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 Catastrophising can lead to undue stress and anxiety. Shutterstock

Imagine you have an interview for a new job tomorrow. Some people might think about what kind of questions they will be asked so that they can prepare, or imagine the interview going well. For others, the thought of an interview will cause them to toss and turn all night thinking of every worst case scenario possible – no matter how outlandish these may be. If you’re someone who has a tendency to do the latter, you are prone to catastrophising.

Catastrophising is a tendency to assume the worst will happen when imagining a future situation – even if you have evidence that this is not the most likely outcome. People who like to feel in control (and are therefore intolerant of uncertainty) are more likely to catastrophise. This has been linked to anxiety – suggesting that frequent catastrophising may be a factor in developing certain mental health problems.

Catastrophising comes from the belief that by imagining what might go wrong, we’re better able to protect ourselves from harm – both physical and mental. However, this tendency is only helpful if you’re able to correctly predict what will happen in a certain situation and how it will make you feel.

As we imagine future events, we experience an emotional reaction to the story we are creating – and we use this response to determine how we will feel in the future. But this way of predicting the future is often wrong since we’re not able to imagine everything that might happen. This can lead to us creating the wrong emotional response for future situations in our heads.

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But our belief in what will happen in the future can have a big influence on our behaviour. For example, people who are optimistic (or even realistic) about the future are more likely to be willing to try new things. They are also likely to notice what has gone well in new situations. On the flip side, people who catastrophise about what might go wrong are less likely to try new things. And, when they do try something new, they are more likely to notice what has gone wrong. This will be stored in their memory and will add to the reasons why they we shouldn’t try new things in the future. As a result, catastrophising can lead to undue stress and anxiety and may stop you from doing the things you might enjoy or learn from.

If you’re someone who tends to catastrophise when stressed or anxious, there are a few things that you can do to help:

1. Make decisions in the morning

We often worry about the future at night. When we are asleep, activity in the rational part of our brain is reduced and activity in the more emotional part of our brain is increased. As a result, we tend to use our emotional brain to picture the future when we’re awake at night. Lack of sleep can also make us more sensitive to things we see as threatening. This can lead us to focus more on what might go wrong, and makes us more prone to catastrophising.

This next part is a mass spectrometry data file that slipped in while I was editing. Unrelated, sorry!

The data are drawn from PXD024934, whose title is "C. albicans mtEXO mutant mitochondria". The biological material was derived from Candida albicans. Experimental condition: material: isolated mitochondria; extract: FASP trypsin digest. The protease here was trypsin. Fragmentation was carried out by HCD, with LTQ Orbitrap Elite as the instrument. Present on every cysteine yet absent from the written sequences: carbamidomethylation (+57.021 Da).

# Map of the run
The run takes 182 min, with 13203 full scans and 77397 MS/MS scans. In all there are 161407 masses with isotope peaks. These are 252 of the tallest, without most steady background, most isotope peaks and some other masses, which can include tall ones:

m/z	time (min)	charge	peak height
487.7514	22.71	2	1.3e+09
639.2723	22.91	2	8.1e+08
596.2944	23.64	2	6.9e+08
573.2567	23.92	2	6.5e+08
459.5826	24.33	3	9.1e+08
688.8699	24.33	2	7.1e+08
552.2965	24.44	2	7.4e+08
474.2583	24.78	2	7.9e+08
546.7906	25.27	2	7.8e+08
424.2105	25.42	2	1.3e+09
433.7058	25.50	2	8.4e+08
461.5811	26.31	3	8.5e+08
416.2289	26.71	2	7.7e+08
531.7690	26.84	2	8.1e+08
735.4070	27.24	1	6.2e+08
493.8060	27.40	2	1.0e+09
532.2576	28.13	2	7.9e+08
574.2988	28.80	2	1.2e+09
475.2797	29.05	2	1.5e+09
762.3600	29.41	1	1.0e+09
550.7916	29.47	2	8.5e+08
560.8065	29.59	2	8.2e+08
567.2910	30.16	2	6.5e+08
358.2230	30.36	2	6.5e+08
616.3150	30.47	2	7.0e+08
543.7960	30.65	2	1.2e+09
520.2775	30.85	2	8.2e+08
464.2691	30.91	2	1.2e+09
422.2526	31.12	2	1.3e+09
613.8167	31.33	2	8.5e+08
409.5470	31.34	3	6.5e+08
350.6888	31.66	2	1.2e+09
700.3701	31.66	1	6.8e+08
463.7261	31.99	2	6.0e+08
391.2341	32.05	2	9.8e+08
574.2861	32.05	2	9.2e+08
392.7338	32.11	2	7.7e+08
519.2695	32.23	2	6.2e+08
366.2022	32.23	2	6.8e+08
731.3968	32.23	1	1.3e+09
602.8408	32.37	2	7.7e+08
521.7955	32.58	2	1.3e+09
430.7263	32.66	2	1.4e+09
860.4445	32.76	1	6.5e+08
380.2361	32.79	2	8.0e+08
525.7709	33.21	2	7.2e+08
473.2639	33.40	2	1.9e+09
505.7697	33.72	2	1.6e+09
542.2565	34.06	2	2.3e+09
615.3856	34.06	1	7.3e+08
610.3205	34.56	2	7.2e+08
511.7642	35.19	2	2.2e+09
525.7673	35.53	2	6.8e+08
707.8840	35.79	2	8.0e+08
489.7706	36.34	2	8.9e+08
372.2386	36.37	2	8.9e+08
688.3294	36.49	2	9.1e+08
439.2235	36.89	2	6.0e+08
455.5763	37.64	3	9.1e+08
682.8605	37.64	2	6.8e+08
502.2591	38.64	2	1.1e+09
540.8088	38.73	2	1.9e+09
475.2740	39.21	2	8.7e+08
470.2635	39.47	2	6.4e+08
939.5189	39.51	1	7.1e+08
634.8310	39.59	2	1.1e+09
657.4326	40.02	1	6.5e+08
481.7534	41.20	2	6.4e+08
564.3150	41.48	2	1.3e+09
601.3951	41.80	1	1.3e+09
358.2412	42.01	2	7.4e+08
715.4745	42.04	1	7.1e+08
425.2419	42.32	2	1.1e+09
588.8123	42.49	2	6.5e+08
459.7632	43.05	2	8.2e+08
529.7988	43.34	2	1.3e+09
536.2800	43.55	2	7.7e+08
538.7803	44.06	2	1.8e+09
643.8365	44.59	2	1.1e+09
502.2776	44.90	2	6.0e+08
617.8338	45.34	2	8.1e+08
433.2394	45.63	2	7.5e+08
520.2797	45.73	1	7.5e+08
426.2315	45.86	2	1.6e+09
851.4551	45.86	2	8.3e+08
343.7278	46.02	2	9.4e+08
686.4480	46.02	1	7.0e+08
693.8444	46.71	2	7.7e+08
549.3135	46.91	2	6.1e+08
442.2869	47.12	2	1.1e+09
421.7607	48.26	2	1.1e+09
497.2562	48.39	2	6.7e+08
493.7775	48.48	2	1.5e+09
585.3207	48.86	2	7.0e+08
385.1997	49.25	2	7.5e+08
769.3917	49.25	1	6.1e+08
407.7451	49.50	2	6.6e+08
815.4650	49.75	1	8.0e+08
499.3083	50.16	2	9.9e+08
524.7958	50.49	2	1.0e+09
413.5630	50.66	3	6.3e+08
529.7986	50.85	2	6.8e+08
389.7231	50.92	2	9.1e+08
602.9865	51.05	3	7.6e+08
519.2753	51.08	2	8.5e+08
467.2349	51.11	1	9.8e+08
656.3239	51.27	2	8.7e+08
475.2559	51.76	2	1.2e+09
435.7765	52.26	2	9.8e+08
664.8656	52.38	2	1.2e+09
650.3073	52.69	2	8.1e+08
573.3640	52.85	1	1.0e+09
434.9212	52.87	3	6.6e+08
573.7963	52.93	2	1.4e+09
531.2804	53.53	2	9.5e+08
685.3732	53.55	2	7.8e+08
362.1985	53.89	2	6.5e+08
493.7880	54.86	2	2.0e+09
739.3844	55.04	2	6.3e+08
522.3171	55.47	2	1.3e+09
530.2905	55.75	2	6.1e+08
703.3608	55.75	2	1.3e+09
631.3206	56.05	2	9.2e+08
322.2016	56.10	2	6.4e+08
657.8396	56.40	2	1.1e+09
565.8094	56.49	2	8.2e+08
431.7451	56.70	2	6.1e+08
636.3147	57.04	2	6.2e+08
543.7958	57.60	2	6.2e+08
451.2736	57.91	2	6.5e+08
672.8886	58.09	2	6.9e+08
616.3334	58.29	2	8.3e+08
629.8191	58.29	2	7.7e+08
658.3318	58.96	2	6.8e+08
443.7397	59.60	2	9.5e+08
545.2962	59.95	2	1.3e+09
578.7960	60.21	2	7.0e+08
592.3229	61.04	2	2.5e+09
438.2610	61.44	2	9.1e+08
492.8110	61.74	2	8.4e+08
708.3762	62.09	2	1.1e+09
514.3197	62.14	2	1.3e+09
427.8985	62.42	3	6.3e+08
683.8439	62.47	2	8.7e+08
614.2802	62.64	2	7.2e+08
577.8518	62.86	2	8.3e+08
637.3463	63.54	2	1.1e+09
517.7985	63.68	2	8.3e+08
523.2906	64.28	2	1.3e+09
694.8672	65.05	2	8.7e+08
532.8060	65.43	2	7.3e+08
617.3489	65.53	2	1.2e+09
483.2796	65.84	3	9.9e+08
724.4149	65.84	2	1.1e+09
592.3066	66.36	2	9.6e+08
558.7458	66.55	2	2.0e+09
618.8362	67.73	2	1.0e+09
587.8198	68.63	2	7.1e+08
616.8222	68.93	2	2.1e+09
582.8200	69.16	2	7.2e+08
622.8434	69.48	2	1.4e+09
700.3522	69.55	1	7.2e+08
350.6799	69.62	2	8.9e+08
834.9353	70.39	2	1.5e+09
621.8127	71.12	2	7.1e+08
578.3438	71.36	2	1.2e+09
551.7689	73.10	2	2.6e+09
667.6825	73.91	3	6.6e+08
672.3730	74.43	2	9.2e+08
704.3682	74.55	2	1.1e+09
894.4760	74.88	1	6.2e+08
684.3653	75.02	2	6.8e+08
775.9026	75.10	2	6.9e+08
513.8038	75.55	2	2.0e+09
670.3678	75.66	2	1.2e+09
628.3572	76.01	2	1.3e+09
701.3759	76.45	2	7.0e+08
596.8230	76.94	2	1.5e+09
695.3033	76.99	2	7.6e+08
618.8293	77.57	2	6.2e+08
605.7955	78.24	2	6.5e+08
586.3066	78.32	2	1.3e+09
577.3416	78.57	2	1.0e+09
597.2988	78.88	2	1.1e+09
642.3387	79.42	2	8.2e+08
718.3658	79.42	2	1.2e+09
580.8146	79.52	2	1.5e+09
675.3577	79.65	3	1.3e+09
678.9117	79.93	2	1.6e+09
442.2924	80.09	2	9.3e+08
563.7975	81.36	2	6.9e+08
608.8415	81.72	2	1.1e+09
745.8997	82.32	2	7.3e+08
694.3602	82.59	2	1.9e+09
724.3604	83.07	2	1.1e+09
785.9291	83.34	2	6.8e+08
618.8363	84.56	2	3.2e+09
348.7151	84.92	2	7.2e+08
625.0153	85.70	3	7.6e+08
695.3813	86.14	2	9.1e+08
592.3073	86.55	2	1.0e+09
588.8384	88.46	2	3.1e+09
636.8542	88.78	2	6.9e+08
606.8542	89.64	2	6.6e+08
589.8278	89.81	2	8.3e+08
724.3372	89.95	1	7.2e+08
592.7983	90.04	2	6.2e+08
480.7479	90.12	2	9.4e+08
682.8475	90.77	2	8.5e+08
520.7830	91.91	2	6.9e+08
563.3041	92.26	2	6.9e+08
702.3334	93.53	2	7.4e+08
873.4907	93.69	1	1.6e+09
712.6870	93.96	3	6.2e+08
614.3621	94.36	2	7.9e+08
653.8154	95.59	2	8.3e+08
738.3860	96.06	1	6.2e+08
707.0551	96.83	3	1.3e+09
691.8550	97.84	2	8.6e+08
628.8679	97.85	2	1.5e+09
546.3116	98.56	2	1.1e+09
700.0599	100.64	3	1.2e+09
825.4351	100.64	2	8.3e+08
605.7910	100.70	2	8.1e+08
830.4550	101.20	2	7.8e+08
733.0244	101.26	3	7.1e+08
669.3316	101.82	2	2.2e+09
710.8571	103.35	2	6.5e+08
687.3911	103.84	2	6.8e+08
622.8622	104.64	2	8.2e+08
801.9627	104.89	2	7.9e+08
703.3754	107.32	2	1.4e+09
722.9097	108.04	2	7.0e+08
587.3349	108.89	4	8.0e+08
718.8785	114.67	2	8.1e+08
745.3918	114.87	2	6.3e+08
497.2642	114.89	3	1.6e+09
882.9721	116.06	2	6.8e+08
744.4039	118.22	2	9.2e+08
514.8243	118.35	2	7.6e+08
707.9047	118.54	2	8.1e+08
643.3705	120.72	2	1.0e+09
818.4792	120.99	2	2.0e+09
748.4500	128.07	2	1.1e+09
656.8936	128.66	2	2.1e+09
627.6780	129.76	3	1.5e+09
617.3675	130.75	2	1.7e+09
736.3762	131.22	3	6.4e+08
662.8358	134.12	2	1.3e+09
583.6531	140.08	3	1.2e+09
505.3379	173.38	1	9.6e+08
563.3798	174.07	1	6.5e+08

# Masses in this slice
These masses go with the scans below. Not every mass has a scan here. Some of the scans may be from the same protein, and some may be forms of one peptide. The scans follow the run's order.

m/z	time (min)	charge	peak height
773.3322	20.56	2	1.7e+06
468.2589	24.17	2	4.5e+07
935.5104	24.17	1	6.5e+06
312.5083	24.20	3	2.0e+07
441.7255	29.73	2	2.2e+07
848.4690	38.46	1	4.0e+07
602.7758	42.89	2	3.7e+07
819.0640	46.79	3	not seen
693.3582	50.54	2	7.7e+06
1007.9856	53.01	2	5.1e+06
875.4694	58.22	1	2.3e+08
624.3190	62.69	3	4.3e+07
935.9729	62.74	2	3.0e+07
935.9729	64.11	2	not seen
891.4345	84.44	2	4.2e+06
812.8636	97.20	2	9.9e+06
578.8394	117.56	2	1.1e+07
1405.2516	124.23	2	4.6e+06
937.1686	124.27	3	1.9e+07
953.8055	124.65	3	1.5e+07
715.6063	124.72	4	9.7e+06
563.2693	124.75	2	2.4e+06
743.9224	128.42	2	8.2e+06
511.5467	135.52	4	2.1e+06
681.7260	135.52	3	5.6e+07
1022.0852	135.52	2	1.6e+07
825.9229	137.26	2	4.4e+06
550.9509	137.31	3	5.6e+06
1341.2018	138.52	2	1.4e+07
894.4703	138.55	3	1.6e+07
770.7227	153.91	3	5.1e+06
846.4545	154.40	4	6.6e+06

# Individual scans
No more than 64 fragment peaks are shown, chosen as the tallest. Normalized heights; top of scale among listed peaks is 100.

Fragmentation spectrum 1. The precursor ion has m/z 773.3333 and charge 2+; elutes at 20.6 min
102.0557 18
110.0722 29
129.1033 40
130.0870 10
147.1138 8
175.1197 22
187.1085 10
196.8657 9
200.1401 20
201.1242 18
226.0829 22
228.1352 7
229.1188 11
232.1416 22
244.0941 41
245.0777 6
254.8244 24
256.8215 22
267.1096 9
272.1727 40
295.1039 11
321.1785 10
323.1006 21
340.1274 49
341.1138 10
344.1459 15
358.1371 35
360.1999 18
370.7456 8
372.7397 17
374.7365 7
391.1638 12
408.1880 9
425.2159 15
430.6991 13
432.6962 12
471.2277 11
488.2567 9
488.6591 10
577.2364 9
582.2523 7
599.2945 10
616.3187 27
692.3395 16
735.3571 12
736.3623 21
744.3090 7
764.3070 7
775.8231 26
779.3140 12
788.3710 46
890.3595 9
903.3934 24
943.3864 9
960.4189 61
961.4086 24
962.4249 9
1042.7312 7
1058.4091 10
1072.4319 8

It can be helpful to remind yourself that you are not thinking rationally when you’re lying awake worrying about something. It can also be useful to wait until the morning to make decisions when your brain is rested.

2. Teach your inner critic to be more compassionate

Catastrophising can be driven by our inner critic, which may use harsh language that makes us emotional.

When this happens, try imagining your inner critic as if you were looking through someone else’s eyes. What language do you use and would you use this language when talking about someone else in a similar situation? Is the language your inner critic uses helpful or justified? Often the answers to these questions will be no. Be conscious of the language your inner critic is using when you’re worried or stressed. If it’s overly harsh, try to switch to a kinder way of speaking to yourself.

3. Make up a better story

Even if things have gone wrong in the past, this is unlikely to be the case in the future – despite what we might tell ourselves. If you have a tendency to catastrophise about future events, try to think instead about ways in which this event might go well, which may help you to feel less anxious.

Another strategy is to make up, not just one, but a number of plausible stories about what might happen. This may help to remind you that the stories you’re telling yourself are just that – stories. Choosing to focus on the stories with a positive outcome might also help you to feel less worried or stressed.

4. Be kind to yourself

Try to be more compassionate with yourself when considering your future. This is more difficult than you might imagine – even for people who are very compassionate and empathetic to others.

Compassion and empathy evolved to help us to interact well with others. As such, compassion and empathy aren’t really designed to be used for yourself. But small things – such as asking what advice you might give a friend in your situation – can help you to get in touch with your compassionate voice. Practising this often may even help you to see solutions where you might otherwise have only focused on the problem.

Planning for ways in which things might go wrong in the future does serve a purpose – and that is to keep us safe. But if you often find that you castrophise by thinking of all the worst case scenarios – especially to the detriment of your own mental health – it can be important to remind yourself that the things you’re worrying about may never happen, and, if they do, they will probably turn out much better than you think.The Conversation

About The Author

Patricia Riddell, Professor of Applied Neuroscience, University of Reading

This article is republished from The Conversation under a Creative Commons license. Read the original article.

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